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ATR delivers a record 64 aircraft in 2012

posted Jan 24, 2013, 3:00 AM by Michael Adams
ATR achieved a 2012 record turnover of $1.44 billion, up 11% year-over-year. The turboprop manufacturer plans to deliver 80 aircraft in 2013—the largest number in its history, CEO Filippo Bagnato said Wednesday.
ATR made 115 sales in 2012, comprising 74 firm and 41 options, and had a close-to-record order backlog at year end of 221 aircraft, marginally down from 2011's figure of 224.
It delivered a record 64 aircraft in 2012.
Bagnato said he hopes to maintain the current backlog at around the same level by year end. That would require around 80 sales given the current ramp-up in production. He is planning for around 90 deliveries in 2014.
In June, the ATR 42-600 gained European certification from the European Aviation Safety Agency.  In November the ATR 42-600 and ATR 72-600 received approval from Russia’s Interstate Aviation Committee to operate in Russia and the CIS. In July, Irish regional carrier Aer Arann ordered eight ATR 72-600s, which will be delivered from 2013. Earlier this month, Austrian regional carrier Intersky took delivery of its first of two 70-seat ATR 72-600s. The regional carrier is the first ATR operator in Austria. Last week, Caribbean carrier Leeward Islands Air Transport (LIAT) ordered three ATR 42-600 turboprops as it begins a fleet renewal program.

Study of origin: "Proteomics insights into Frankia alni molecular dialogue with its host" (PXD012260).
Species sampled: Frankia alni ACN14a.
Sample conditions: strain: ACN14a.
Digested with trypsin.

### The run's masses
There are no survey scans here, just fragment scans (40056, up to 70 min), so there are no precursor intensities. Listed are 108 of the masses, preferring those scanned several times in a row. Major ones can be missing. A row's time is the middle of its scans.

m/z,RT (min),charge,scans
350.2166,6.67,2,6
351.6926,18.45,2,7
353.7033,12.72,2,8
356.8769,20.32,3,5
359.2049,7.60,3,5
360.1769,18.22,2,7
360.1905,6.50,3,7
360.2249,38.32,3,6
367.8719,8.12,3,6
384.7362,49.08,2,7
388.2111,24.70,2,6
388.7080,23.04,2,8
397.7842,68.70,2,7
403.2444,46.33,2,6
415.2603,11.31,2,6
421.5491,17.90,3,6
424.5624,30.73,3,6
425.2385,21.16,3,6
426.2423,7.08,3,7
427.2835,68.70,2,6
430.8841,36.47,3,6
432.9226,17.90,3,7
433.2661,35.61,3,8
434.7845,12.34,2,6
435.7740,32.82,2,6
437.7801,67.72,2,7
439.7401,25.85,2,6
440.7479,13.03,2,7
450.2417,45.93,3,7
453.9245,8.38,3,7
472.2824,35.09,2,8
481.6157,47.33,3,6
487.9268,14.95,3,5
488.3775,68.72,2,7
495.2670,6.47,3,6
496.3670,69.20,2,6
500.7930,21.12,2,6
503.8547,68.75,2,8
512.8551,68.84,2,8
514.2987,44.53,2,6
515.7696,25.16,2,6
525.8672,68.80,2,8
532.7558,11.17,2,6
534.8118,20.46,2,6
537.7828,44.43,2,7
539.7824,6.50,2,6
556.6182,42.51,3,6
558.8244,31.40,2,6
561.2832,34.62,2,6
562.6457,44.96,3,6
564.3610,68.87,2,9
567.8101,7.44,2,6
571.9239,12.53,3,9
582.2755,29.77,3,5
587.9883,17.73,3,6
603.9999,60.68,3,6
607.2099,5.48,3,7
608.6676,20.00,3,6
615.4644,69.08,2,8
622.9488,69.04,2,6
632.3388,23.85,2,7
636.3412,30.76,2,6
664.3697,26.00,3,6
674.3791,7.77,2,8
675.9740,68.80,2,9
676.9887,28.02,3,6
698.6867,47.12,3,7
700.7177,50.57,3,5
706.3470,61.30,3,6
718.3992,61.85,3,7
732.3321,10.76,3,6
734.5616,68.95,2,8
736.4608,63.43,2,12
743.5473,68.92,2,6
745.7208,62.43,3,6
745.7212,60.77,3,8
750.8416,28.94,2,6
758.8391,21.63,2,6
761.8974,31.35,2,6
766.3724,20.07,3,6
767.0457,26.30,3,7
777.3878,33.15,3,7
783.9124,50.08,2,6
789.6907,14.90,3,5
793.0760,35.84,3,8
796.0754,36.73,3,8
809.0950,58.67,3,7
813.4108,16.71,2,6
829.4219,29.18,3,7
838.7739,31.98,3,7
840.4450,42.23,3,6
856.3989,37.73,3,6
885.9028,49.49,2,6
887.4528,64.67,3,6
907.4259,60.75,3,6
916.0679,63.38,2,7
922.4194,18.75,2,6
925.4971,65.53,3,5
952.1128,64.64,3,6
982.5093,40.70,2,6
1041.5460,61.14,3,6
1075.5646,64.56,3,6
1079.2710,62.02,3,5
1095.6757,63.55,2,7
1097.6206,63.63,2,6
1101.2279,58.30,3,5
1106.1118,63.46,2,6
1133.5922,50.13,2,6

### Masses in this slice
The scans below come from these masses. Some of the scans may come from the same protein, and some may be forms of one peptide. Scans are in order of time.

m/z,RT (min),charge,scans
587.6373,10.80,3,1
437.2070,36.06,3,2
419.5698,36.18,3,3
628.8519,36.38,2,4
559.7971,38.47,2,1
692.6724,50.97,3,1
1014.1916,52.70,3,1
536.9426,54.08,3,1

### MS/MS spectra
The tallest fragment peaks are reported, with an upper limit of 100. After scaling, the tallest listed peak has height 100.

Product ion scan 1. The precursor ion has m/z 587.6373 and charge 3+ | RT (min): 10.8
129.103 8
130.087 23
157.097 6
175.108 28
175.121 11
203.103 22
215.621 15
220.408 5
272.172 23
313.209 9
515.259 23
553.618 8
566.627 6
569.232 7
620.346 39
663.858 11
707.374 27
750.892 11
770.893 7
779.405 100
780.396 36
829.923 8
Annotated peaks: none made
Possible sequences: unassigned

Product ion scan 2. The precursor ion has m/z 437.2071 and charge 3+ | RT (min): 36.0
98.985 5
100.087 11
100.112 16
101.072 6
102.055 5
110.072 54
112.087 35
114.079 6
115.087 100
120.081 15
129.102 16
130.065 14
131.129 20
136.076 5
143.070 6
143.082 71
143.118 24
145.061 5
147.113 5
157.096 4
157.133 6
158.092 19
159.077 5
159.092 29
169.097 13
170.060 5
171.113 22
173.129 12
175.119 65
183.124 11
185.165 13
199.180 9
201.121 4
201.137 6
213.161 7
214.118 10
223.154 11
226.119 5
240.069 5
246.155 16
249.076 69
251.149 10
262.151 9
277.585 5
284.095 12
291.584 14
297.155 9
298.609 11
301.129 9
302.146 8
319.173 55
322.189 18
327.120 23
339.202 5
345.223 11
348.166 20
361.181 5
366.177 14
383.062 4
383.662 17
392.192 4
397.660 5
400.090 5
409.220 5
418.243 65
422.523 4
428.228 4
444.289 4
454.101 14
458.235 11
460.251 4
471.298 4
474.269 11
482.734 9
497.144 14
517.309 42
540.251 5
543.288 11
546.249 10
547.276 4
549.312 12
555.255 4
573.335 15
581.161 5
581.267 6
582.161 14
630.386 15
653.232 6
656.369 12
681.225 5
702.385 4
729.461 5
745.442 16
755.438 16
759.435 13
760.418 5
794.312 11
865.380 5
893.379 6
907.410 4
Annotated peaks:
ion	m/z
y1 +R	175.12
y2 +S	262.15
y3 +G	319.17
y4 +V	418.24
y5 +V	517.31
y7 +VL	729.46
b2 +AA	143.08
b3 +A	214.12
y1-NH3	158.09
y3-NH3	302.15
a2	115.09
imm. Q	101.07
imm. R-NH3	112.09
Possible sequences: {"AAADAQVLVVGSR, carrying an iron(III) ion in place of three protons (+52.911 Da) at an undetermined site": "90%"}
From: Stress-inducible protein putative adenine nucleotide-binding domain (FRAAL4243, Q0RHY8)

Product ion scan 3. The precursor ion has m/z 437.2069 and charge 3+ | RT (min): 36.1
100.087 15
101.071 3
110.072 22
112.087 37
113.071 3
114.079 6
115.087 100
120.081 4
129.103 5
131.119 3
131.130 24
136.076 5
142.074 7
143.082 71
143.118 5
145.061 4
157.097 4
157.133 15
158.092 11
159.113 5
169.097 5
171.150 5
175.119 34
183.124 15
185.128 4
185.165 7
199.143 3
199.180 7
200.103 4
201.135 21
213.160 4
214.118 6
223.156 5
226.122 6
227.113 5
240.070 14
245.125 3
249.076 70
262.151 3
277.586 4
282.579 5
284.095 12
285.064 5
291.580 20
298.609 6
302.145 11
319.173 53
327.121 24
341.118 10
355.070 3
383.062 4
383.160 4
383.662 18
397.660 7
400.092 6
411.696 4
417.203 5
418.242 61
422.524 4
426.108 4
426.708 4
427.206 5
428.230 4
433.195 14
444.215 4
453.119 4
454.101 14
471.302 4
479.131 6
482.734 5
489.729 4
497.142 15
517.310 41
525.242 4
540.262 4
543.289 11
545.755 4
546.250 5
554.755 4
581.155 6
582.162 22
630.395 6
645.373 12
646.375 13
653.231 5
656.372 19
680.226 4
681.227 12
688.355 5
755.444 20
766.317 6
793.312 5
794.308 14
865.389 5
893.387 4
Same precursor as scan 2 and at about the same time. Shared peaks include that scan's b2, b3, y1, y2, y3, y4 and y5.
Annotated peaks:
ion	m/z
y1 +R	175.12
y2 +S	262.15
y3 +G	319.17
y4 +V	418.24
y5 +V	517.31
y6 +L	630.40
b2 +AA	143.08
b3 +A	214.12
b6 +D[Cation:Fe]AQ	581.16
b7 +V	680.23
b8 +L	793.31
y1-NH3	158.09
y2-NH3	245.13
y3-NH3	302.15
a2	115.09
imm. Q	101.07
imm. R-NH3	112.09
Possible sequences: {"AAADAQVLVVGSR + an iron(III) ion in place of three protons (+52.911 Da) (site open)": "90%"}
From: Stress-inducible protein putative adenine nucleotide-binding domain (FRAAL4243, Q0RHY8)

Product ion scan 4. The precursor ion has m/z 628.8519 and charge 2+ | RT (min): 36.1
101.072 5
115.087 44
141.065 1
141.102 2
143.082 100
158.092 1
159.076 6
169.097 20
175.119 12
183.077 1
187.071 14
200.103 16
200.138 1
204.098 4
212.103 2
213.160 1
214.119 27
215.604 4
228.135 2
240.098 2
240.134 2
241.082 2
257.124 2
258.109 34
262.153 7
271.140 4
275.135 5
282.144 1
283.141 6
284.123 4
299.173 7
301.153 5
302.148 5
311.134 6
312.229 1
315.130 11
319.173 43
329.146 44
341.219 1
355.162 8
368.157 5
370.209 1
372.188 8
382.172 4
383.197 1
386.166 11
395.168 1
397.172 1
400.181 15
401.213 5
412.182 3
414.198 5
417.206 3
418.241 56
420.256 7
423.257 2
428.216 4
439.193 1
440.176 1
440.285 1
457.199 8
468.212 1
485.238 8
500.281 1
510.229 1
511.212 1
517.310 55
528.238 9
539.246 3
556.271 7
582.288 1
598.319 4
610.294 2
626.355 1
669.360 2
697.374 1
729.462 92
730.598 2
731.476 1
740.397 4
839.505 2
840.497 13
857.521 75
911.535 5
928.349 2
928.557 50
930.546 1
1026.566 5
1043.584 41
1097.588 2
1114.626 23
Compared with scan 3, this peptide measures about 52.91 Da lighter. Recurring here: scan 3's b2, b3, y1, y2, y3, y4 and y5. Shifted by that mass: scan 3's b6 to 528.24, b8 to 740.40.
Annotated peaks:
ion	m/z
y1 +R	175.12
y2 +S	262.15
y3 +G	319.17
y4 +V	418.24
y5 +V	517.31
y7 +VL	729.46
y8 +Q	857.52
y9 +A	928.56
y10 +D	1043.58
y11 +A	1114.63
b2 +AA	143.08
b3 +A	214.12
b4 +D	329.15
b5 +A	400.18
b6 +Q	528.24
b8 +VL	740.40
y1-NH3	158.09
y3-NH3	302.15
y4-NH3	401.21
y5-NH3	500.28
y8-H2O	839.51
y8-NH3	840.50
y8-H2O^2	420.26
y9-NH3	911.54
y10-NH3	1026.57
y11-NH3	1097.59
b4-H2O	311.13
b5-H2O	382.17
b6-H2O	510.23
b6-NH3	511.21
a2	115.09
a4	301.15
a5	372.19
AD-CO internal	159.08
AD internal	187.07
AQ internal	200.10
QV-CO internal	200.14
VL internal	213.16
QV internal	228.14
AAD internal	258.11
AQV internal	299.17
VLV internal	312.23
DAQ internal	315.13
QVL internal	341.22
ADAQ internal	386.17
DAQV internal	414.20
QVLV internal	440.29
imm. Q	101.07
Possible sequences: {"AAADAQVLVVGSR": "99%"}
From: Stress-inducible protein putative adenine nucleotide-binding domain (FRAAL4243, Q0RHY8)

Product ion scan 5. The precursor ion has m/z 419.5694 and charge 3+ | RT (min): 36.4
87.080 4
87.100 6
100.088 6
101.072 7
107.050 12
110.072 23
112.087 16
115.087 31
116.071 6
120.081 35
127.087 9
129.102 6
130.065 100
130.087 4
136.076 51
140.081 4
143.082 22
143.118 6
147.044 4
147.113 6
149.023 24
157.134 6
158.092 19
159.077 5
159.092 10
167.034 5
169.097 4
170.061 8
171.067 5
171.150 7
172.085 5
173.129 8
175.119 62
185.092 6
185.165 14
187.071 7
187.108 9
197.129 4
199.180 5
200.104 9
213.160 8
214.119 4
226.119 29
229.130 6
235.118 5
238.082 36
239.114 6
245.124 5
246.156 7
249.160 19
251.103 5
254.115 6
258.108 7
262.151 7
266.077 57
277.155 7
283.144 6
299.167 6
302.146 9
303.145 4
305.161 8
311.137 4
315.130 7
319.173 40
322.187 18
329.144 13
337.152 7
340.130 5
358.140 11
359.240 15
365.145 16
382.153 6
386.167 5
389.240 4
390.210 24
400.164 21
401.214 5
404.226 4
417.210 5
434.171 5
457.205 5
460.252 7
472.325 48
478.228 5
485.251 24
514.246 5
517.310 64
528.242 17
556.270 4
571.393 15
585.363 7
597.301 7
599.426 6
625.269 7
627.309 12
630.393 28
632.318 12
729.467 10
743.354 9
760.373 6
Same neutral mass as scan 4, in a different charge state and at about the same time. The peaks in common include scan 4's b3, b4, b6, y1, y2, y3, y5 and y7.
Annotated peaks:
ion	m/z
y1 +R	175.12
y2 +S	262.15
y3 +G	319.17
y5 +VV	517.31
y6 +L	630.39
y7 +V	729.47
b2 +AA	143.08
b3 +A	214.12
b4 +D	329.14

Speaking at ATR’s annual press conference in Toulouse, Bagnato remained cautious in predicting whether the planned New Generation Turboprop (NGTP) would receive a go-ahead from shareholders EADS and Alenia Aermacchi this year.
The press conference featured the first official showing of the French-Italian manufacturer thoughts on the shape of the NGTP, a silhouette depicting a high-wing design with a T-tail, eight-bladed propellers and winglets, although this seems not to have changed from the first depiction produced by ATR around three years ago.
Bagnato said the new aircraft's design philosophy would revolve around simplicity, with no exotic technologies such as open rotor powerplants. Cruise speed would be “a little more than 300 knots,” but speed was not regarded as a critical factor by potential customers, he said.